Shootings in New York fell by about 25 percent during the first half of this year compared to the same period last year, extending a downward trend after a spike in violent crime during the pandemic.

The sharp drop, which mirrored similar declines across the United States, came amid widespread fears about crime in the city, which officials blamed for keeping workers and suburbanites cooped up in their homes.

At a briefing on Thursday, Edward Caban, the acting police commissioner, said shootings have declined for 13 consecutive weeks. The numbers were released in early summer, when violence historically spikes, but he said he’s “confident” the department’s positive streak will continue into the summer.

“It’s no accident,” said Mr. Caban. “From the beginning of this administration, we have made the fight against gun violence our top priority.”

Through Sunday, reports of five of the seven offenses that the Police Department ranks as serious crimes fell, while two increased, police. data shows. Murders, rapes and burglaries fell by about 10 percent each; robberies fell nearly 5 percent. But car thefts increased 18 percent and criminal assaults 6 percent.

Crime data is a “roller coaster,” said Jeffrey A. Fagan, a professor at Columbia Law School. Causation, he said, is “almost impossible to prove,” although police departments often take credit.

“Crime is up, crime is down, people are alerted and the police department is changing its tactics,” he said. “No matter how many changes they’ve made, they don’t seem to be able to break this cycle.”

“What they’re seeing in New York is happening all over the country,” Mr. Fagan said.

As the pandemic swept the country in 2020, closing businesses, schools and locking people in their homes, violent crimes rose.

In New York, residents worried that the city was regressing into a violent past after years of consistent declines in crime rates. The dip in subway ridership and several violent crimes in the subways also made some New Yorkers fear for their safety underground.

Early last year, as the pandemic slowed and people began to return to their routines, the city struggled to contain a surge in violence.

Mayor Eric Adams, whose term begins in 2022, has made reversing the trend, specifically curbing gun violence, a central goal. Mr. Adams appointed a “gun violence czar.” He too expanded work program and Saturday Night Lightswhich offers activities for children between the ages of 11 and 18 years.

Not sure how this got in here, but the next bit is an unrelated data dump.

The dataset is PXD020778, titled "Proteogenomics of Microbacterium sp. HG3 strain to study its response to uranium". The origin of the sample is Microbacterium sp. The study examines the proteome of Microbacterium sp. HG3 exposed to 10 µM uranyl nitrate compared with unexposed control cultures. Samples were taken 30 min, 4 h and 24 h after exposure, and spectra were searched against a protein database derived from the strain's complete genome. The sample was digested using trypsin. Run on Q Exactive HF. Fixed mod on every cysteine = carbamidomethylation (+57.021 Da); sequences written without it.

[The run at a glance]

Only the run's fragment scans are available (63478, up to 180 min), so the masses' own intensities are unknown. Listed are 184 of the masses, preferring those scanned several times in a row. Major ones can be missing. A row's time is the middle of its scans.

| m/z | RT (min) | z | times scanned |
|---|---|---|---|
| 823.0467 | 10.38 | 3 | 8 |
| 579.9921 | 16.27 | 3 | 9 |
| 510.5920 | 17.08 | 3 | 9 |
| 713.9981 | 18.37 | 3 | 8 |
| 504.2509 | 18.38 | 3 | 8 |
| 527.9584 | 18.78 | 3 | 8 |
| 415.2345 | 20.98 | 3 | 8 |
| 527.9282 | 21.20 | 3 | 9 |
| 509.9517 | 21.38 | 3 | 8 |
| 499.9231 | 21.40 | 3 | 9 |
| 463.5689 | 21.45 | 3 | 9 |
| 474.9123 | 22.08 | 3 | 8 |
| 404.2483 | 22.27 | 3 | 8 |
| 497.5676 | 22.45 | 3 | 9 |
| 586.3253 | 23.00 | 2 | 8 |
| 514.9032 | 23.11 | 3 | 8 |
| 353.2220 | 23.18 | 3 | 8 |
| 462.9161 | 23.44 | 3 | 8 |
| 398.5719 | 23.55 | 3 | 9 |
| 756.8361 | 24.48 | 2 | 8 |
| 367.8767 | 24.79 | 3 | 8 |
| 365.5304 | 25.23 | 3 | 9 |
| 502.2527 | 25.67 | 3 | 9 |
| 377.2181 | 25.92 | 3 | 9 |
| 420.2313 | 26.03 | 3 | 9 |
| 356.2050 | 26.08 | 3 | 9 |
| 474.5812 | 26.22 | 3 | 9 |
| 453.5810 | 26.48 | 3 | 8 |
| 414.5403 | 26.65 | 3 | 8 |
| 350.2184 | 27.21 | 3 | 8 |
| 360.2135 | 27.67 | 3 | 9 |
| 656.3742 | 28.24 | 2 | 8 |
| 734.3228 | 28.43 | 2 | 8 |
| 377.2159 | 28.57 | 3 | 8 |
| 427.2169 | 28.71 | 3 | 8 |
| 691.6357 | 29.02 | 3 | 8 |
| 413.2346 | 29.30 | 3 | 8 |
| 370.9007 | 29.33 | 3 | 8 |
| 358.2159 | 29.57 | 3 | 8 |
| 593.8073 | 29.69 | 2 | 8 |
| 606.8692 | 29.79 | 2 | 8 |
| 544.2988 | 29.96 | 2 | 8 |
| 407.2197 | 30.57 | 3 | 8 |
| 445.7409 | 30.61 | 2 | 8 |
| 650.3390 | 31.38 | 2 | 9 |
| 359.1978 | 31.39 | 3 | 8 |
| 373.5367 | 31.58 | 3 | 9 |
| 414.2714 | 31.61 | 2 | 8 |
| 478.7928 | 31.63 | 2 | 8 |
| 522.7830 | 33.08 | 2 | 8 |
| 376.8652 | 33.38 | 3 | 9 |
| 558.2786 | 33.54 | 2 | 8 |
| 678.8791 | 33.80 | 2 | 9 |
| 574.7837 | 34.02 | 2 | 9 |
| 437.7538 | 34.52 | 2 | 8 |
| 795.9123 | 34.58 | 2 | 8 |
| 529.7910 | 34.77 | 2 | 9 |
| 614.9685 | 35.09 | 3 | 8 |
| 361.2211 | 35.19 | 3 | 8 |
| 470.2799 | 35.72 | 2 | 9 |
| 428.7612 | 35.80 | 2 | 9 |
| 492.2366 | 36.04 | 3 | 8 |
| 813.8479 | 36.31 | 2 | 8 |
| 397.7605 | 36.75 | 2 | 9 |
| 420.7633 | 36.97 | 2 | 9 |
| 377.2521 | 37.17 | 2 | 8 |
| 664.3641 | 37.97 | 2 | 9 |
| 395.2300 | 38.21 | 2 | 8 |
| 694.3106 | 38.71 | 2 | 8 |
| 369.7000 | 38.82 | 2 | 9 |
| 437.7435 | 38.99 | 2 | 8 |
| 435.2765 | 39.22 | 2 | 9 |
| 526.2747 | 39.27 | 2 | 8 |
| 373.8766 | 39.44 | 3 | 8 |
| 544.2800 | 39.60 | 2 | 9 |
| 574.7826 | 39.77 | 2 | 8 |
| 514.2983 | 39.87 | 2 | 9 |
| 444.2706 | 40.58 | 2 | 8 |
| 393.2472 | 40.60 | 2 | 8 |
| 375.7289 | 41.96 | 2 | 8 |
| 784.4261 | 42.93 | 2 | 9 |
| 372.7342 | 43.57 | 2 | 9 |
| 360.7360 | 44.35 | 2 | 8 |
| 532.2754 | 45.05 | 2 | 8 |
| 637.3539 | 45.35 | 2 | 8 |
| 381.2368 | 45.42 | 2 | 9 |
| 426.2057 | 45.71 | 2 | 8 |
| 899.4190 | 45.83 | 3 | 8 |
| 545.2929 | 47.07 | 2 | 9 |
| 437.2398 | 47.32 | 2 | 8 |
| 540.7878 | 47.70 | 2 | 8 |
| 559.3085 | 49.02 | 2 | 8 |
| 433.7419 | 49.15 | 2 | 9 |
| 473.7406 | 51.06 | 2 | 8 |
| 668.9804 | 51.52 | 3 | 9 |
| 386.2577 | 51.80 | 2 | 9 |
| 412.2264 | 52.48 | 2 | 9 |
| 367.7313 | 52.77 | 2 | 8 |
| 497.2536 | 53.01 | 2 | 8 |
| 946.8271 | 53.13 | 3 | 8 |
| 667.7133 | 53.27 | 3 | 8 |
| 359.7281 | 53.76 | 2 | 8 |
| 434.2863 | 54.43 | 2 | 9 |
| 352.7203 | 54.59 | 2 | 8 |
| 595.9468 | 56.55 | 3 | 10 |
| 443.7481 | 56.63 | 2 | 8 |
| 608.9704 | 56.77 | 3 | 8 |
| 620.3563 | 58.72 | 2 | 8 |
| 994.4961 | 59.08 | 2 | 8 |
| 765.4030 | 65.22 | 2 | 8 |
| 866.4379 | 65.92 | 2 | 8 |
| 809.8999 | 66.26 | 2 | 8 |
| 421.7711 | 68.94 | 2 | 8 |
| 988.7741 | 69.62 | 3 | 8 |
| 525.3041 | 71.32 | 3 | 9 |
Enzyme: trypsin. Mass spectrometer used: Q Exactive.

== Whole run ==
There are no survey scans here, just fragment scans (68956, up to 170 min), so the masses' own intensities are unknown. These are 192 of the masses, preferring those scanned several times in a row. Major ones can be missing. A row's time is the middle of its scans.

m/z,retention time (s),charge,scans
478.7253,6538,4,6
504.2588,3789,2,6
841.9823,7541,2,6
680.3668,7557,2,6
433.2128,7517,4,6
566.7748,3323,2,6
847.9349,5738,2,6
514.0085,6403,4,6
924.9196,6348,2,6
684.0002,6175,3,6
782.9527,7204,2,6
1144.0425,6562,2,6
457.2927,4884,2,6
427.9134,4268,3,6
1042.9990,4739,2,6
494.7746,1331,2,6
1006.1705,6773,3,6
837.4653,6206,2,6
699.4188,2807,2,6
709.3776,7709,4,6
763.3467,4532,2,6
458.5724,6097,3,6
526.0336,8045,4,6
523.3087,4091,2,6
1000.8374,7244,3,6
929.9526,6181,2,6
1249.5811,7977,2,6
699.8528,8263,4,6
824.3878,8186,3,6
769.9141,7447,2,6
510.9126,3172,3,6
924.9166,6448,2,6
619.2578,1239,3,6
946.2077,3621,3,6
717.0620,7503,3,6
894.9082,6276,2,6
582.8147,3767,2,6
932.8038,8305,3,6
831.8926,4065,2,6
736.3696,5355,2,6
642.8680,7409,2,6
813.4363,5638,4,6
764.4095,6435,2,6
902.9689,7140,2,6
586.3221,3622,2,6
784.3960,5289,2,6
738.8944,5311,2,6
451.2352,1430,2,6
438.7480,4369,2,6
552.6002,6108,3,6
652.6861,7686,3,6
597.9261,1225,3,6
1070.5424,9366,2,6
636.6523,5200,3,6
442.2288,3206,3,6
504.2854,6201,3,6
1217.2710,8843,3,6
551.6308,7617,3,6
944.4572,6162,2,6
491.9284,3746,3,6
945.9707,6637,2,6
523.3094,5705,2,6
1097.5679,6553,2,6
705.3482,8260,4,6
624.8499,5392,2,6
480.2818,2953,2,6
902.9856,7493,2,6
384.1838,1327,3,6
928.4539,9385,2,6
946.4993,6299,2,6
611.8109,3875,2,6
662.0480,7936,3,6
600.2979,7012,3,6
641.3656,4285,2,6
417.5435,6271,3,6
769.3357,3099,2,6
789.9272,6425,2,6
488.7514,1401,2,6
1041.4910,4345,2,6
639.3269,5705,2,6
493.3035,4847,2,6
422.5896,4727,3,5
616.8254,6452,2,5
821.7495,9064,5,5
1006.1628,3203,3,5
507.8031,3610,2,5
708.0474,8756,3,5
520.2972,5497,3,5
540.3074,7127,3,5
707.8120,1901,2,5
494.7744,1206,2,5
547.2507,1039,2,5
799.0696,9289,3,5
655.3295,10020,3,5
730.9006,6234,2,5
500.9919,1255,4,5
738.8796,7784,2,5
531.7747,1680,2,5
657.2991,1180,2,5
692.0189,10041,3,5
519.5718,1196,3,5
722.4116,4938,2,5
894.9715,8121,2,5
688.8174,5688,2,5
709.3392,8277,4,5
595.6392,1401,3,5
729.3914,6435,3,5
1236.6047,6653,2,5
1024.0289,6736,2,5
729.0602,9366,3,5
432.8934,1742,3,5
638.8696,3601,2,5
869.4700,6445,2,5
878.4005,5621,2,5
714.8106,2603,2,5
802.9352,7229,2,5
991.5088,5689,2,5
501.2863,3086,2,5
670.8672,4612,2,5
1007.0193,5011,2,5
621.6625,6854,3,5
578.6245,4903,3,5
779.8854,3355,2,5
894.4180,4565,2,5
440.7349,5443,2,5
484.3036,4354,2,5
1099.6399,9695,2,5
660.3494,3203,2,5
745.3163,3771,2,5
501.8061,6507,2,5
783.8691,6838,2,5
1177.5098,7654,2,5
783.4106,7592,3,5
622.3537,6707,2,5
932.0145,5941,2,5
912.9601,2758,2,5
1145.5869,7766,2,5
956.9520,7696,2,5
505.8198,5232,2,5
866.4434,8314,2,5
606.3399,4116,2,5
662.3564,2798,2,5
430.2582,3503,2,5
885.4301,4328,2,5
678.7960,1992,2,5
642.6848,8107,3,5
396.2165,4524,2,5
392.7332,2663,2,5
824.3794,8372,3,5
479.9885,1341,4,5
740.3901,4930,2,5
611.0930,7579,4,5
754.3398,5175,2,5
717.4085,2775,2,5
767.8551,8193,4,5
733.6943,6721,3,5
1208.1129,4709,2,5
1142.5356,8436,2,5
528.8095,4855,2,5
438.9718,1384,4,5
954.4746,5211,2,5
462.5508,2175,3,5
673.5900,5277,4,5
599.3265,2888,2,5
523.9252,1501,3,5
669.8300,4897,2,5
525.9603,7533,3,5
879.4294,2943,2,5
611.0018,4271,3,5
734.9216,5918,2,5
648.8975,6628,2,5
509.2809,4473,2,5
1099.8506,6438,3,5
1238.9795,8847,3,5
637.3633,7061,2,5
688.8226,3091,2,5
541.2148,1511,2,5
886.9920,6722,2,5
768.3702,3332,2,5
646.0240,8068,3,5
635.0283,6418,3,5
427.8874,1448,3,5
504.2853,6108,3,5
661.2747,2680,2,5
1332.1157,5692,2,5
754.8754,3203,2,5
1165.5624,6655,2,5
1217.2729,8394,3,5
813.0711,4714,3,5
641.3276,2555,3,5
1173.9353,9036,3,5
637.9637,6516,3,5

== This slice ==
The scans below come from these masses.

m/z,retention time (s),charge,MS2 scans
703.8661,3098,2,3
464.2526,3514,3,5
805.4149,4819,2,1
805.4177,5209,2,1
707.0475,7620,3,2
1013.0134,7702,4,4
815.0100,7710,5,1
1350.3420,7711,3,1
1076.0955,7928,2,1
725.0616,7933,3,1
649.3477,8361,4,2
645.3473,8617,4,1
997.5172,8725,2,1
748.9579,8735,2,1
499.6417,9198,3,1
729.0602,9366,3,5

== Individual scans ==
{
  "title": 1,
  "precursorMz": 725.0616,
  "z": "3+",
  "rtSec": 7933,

But the approaches to crime by Mr Adams and the Police Department have also been met with criticism.

Last year, the department announced an initiative designed to crack down on what they called quality-of-life crimes, focusing on things like public drinking, urination and disorderly groups. Critics said that the enforcement is a return to “broken windows” policing, the enforcement of low-level offenses to prevent more serious crimes, which they said result in harassment.

In June, a court-appointed monitor found that anti-crime units, then under the leadership of the former commissioner, Keechant Sewell, continued to stop, frisk and frisk too many people, despite assurances from Mr. Adams that new policies and training would be in place. prevent the problem. Report of the City this week found that there was a 600 percent increase in vehicle occupations in the first three months of the year.

For David Caba, vice president at Bronx Rises Against Gun Violence, the drop in gun violence the department highlighted Thursday reflects the work of social service organizations like his.

Since the pandemic disruptions eased, his teams, which operate in six zones within the Bronx, have seen shootings and murders drop, he said. The zones each consist of approximately 12 to 15 blocks that struggled with high rates of violence. One zone went more than a year without a single shooting or murder, he said.

“It takes everyone,” he said, adding: “It’s not just one entity that’s going to come and provide a resource.”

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